Feed prices coming down but farmers will have to wait longer for full benefits
Lower grain prices have already had an impact on the prices that farmers are paying for their feed.
However, it will take longer for the full benefits of lower grain prices to trickle through the feed chain to farm level.
Prices for straights such as maize, soya and barley have all been on a downward curve in recent weeks, largely on the back of predictions of a record maize harvest in the US.
While recent reports of drought have dampened total estimates, some 14 billion bushels (434m tonnes) of maize are still expected to be harvested across the US this year.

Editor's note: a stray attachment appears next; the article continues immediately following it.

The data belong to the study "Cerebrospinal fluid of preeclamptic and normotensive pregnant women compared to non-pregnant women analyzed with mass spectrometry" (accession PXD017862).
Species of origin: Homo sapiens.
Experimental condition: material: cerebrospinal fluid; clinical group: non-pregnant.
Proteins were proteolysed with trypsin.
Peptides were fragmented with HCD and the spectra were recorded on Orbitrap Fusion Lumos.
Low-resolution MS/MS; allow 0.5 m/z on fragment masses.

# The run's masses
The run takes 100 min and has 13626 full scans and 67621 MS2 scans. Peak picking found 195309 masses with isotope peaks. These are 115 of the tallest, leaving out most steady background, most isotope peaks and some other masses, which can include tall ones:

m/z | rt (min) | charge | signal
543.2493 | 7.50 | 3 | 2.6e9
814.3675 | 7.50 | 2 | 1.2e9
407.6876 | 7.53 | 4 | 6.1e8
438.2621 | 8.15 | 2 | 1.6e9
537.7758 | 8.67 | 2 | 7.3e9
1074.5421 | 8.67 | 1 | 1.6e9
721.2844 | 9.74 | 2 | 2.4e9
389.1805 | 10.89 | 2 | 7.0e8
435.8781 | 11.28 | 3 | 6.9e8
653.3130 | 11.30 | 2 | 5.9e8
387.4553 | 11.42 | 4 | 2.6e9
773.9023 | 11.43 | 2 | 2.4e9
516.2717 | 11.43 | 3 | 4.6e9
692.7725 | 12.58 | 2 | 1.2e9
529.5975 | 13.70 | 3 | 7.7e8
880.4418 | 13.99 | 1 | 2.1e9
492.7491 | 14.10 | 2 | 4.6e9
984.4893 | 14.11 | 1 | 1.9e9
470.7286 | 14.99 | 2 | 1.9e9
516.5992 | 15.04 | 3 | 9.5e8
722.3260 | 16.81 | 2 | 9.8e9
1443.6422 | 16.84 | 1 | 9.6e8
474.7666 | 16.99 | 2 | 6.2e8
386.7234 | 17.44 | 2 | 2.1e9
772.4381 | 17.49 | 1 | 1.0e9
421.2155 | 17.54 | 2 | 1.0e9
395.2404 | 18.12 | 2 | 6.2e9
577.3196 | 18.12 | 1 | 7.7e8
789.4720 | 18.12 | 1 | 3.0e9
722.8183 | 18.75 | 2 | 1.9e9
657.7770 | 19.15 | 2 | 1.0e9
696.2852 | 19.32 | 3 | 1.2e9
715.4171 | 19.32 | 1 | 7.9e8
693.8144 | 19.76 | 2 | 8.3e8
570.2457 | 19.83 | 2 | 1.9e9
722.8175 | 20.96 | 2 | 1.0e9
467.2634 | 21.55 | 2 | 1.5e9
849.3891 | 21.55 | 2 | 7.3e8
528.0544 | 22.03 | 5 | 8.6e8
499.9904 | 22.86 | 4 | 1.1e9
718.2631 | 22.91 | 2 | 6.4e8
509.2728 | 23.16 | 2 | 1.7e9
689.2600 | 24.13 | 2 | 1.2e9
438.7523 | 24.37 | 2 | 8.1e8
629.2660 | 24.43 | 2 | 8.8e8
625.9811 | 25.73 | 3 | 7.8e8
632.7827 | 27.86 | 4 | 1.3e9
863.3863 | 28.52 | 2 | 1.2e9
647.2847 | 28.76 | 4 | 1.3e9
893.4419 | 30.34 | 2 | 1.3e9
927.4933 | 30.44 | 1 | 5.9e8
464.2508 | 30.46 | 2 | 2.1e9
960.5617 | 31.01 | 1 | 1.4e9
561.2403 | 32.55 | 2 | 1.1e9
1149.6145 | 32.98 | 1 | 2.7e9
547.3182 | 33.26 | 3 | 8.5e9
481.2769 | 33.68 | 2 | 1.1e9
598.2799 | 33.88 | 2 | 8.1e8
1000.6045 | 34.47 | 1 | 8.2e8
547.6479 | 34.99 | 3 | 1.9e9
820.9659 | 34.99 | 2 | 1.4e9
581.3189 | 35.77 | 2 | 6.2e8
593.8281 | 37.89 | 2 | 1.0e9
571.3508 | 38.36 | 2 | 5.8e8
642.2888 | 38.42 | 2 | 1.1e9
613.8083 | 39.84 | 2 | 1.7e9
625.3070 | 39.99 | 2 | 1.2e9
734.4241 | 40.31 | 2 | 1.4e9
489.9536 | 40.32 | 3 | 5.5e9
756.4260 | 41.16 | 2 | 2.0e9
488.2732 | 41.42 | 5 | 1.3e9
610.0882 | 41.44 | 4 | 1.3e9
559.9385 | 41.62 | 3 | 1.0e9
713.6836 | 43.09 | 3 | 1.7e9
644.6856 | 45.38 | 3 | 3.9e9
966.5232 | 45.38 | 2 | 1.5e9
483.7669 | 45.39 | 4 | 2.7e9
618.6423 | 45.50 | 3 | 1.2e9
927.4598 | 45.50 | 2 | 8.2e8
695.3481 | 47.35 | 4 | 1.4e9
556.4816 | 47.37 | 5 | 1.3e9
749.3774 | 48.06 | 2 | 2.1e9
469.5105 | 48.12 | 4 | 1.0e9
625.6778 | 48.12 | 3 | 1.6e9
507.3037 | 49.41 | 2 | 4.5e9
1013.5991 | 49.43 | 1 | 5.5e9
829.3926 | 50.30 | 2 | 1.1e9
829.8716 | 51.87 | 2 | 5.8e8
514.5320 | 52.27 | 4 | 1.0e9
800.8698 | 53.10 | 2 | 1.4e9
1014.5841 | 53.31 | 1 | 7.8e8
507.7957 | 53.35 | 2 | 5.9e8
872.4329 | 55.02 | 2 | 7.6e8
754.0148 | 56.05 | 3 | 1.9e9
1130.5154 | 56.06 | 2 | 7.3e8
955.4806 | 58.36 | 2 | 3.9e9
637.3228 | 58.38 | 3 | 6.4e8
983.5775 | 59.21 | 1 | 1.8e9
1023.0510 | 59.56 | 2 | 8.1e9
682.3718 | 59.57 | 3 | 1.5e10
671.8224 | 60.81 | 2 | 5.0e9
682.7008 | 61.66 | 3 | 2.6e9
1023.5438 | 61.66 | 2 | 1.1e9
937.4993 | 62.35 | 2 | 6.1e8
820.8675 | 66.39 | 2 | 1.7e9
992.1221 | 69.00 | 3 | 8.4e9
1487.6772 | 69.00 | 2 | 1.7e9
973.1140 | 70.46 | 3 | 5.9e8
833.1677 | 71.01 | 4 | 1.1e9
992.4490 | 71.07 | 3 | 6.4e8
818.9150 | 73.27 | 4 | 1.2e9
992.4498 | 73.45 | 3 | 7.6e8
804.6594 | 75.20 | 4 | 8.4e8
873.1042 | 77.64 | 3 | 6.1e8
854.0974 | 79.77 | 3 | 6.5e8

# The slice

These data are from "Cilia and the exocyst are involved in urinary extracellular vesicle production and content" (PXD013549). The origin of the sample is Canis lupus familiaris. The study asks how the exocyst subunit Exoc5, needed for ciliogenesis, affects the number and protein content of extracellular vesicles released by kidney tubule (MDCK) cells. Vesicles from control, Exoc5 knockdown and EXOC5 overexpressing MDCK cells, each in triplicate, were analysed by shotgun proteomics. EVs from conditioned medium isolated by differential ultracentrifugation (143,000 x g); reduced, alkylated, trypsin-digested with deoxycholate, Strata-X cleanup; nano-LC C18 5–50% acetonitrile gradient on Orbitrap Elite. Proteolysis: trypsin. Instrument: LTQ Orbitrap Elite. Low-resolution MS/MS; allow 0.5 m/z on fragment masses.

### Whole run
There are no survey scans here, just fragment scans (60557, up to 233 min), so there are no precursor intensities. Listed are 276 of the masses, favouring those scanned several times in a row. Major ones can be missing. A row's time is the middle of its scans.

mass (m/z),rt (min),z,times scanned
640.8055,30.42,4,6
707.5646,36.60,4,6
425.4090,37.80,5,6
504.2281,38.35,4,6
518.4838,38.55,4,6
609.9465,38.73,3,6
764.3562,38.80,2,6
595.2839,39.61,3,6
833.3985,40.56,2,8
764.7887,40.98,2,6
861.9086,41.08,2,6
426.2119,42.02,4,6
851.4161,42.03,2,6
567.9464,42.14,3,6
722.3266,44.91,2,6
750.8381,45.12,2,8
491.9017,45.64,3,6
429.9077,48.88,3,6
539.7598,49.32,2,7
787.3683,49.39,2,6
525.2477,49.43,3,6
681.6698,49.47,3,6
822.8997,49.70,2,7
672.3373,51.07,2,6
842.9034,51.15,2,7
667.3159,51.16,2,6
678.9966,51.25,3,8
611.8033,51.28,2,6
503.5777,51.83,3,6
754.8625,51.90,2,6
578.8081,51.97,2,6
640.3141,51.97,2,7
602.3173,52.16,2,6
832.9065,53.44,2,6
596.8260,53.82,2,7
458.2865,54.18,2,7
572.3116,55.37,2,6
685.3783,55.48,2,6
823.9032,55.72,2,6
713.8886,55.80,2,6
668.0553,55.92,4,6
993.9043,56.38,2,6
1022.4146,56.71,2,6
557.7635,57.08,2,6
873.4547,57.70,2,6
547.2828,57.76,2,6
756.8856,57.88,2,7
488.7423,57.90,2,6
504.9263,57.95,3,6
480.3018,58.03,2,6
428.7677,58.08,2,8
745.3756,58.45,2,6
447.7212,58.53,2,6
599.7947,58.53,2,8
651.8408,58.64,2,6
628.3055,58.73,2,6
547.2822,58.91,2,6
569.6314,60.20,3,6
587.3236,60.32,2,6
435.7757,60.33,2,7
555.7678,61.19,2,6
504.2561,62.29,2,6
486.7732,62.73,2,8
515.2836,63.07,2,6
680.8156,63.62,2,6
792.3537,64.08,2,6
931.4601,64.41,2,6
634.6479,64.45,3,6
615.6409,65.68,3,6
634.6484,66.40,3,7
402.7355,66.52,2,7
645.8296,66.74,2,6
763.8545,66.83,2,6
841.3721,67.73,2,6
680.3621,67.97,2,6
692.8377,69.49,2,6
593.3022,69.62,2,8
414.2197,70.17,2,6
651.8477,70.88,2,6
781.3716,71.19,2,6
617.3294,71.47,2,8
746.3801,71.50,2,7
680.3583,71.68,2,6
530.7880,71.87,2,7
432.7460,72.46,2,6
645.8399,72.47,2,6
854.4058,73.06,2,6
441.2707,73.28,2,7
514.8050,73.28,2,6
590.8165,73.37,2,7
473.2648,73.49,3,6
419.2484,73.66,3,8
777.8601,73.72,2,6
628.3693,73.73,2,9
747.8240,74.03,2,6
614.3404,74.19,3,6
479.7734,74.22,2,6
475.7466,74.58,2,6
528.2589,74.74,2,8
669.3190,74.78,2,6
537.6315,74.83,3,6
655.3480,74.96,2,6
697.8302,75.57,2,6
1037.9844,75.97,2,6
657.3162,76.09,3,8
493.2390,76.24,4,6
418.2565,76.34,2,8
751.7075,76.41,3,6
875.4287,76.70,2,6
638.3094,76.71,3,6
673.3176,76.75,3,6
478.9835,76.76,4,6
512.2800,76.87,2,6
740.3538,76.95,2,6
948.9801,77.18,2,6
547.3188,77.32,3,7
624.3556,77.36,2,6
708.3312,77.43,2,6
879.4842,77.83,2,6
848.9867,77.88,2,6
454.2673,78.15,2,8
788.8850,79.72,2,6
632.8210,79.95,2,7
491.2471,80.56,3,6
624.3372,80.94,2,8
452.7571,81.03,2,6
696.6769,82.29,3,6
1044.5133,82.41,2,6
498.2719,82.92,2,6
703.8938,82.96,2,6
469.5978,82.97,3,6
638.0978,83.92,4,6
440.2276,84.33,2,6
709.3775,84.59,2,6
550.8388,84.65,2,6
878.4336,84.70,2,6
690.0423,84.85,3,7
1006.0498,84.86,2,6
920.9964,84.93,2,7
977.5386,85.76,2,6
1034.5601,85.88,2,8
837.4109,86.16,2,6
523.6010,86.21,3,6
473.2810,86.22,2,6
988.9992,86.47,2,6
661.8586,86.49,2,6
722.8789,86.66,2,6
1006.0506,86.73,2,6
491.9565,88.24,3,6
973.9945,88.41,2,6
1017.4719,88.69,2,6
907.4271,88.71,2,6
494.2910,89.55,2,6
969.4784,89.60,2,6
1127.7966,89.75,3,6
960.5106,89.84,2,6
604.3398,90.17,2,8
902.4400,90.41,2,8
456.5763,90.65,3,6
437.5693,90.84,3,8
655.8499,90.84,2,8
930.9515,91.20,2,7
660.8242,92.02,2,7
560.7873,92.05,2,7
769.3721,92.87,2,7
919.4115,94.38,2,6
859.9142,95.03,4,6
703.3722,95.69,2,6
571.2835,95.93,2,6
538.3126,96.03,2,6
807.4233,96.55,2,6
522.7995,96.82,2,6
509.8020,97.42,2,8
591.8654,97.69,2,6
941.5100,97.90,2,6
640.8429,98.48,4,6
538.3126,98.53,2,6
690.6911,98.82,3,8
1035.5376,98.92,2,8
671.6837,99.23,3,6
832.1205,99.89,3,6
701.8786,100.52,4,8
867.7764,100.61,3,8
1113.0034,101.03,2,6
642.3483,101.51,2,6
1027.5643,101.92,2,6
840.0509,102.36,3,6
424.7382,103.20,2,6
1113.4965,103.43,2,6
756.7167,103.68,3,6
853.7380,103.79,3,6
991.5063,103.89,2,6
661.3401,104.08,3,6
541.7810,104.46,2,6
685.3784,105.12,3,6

Soya, which hit record highs over the last 12 months, was trading around €455/t last week.
It is predicted to drop further over the coming six months to around €400/t. Maize is trading at €227/t, but again this is expected to fall by 14pc next year according to the IFA.
Beef nuts with a protein inclusion rate of 13-14pc is currently quoted at €240-250/t, which is back by over 25pc from the €320-330/t it was making last year.